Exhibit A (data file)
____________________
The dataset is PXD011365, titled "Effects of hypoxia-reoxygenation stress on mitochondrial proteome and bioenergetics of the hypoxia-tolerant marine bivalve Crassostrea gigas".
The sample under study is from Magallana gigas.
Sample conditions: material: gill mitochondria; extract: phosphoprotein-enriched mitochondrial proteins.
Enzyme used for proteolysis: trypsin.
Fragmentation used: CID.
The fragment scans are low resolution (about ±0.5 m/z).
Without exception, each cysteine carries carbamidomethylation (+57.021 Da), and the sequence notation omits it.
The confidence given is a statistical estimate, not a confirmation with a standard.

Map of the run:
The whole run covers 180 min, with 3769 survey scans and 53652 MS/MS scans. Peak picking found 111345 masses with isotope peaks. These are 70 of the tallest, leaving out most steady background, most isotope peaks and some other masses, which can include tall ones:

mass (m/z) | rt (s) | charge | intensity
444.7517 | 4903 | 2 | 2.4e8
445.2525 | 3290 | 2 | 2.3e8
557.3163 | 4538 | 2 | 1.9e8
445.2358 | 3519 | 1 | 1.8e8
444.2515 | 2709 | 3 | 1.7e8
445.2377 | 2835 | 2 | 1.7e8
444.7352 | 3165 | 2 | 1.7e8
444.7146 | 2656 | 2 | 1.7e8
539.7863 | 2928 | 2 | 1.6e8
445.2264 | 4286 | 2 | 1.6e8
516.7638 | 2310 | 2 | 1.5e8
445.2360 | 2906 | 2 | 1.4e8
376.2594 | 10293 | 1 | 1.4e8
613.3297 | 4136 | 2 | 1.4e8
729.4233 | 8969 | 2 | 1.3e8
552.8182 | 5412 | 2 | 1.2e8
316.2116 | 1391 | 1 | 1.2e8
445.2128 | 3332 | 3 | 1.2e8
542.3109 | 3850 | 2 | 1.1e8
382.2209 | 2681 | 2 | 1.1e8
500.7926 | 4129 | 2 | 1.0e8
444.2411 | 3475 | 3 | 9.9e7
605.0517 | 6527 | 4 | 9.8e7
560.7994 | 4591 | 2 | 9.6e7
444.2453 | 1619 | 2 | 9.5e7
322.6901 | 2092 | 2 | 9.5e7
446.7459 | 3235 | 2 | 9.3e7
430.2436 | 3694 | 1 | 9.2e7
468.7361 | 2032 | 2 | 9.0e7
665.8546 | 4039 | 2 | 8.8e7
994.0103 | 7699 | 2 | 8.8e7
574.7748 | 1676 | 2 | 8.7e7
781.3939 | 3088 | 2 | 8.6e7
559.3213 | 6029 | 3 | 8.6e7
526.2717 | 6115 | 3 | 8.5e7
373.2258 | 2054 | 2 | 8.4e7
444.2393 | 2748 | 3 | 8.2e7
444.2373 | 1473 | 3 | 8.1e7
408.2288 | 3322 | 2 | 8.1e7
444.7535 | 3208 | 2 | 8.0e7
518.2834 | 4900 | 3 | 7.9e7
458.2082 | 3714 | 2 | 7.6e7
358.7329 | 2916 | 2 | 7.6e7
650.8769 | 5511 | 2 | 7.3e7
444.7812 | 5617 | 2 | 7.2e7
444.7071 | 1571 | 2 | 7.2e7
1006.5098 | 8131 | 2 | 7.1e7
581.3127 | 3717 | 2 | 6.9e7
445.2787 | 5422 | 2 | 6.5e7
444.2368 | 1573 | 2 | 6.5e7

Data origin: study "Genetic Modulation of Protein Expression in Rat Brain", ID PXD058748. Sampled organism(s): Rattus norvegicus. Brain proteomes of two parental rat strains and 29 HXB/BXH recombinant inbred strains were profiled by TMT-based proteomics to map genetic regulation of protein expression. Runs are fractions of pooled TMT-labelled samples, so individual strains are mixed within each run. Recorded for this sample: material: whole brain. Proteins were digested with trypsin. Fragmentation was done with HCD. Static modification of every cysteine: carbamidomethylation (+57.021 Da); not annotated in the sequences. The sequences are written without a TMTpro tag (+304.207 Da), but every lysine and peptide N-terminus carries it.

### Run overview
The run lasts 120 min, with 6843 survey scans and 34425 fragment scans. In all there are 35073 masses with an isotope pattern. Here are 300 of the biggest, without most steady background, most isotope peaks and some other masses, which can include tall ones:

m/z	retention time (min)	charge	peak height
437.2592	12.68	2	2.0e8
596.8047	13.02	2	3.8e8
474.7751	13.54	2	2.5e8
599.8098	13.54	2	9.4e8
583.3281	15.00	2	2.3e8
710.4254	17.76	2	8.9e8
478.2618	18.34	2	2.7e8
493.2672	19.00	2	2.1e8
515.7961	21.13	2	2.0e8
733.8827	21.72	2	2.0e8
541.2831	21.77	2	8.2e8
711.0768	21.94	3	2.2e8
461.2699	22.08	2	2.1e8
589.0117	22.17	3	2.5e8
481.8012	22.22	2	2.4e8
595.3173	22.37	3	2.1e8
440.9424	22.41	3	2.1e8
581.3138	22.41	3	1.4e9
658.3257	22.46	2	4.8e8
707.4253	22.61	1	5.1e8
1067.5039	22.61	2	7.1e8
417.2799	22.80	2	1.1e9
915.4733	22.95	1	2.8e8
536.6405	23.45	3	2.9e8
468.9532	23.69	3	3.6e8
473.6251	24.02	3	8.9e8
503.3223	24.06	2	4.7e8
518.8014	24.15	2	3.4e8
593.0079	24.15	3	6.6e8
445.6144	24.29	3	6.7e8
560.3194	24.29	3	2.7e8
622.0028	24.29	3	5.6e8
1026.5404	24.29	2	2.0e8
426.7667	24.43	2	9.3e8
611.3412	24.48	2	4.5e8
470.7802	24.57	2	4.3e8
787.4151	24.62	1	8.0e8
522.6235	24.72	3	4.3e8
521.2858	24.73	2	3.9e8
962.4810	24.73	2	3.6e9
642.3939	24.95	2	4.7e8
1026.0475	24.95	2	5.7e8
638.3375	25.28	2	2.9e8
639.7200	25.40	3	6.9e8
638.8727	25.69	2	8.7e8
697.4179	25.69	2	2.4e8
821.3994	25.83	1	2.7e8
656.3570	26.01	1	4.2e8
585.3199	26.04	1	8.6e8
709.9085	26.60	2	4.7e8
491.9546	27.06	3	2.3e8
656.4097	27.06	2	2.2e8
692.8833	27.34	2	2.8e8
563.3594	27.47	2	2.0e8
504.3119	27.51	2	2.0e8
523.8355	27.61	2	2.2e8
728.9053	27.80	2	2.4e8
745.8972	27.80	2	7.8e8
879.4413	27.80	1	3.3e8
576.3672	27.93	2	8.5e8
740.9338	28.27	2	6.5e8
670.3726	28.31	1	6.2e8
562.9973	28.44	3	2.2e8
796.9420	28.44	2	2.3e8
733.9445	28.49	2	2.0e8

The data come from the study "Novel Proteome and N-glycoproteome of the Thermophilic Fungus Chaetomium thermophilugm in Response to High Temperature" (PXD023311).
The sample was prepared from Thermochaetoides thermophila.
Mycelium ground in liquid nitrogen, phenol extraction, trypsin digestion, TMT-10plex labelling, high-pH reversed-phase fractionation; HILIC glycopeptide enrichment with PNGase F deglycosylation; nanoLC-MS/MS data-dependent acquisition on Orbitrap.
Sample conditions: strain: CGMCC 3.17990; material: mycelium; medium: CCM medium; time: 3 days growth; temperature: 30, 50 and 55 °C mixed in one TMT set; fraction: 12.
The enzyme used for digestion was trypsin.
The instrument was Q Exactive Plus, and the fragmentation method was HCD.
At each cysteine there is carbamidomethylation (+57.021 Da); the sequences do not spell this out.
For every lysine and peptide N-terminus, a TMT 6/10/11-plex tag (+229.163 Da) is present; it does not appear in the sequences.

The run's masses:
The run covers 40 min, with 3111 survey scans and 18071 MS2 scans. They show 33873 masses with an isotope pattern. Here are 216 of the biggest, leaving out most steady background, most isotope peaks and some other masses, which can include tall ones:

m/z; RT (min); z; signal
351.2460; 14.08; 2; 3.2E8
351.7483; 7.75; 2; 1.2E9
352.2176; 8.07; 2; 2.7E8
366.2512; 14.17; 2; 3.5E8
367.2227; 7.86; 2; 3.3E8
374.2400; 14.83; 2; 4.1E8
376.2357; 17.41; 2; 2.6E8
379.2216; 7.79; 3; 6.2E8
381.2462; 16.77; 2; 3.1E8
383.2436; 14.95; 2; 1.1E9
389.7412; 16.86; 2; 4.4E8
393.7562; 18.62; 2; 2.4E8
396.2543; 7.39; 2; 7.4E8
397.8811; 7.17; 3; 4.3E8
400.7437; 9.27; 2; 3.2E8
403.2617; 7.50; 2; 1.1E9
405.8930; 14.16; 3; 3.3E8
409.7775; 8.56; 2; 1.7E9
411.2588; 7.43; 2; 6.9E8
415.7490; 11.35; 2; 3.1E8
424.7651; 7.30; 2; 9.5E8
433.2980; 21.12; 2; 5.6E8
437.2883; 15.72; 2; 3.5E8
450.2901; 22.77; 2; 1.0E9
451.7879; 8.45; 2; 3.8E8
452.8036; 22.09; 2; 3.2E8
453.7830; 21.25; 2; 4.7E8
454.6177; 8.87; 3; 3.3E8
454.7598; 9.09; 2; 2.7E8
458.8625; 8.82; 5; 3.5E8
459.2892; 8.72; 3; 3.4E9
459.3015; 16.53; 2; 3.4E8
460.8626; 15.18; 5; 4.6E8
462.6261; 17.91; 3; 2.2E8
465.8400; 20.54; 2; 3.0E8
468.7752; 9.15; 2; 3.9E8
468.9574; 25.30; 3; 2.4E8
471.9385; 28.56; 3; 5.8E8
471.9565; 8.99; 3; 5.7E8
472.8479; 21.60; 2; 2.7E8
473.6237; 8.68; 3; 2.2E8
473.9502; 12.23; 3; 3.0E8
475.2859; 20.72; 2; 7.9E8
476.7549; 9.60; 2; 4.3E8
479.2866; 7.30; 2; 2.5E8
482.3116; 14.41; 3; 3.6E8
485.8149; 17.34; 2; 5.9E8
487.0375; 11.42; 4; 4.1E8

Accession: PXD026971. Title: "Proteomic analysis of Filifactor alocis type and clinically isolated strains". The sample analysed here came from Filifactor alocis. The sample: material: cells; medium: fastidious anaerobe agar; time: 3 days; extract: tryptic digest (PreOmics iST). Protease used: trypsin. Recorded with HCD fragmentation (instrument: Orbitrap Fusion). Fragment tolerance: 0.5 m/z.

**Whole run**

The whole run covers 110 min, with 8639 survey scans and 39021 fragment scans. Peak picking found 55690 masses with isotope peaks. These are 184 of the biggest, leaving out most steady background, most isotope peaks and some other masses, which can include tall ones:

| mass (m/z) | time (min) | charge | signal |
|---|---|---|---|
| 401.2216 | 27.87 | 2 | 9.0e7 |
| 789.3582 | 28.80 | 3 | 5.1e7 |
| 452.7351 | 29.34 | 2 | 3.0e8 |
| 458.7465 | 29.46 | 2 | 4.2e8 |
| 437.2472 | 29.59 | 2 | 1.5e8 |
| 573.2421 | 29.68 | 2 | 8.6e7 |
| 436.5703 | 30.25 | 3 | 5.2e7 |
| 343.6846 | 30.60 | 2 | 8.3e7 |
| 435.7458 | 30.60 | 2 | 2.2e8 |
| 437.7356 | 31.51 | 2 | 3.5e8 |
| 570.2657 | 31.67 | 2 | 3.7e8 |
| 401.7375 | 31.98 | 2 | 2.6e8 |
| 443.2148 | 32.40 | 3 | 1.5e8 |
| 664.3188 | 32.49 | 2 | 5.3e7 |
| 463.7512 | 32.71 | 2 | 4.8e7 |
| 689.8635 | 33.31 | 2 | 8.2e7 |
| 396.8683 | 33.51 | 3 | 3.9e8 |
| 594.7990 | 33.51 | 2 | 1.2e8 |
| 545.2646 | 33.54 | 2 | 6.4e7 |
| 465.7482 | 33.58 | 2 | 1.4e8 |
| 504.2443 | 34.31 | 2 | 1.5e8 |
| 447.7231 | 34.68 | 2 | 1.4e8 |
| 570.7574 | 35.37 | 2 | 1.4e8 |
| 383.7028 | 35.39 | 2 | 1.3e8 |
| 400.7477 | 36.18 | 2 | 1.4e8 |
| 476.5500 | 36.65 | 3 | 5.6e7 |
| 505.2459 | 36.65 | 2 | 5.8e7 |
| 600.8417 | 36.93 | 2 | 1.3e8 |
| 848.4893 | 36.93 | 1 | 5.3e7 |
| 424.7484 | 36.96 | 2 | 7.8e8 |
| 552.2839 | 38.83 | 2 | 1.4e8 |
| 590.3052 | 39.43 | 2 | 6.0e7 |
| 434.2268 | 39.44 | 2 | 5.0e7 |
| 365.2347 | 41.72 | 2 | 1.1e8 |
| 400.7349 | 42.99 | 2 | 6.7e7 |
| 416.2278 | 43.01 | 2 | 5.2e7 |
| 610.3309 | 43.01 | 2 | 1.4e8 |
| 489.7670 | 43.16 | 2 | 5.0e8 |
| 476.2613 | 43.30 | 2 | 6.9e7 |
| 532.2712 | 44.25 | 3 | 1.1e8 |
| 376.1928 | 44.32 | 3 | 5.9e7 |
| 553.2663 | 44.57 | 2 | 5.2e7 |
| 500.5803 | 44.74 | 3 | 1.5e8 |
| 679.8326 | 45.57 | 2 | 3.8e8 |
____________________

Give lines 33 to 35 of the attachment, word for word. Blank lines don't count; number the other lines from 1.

444.2411 | 3475 | 3 | 9.9e7
605.0517 | 6527 | 4 | 9.8e7
560.7994 | 4591 | 2 | 9.6e7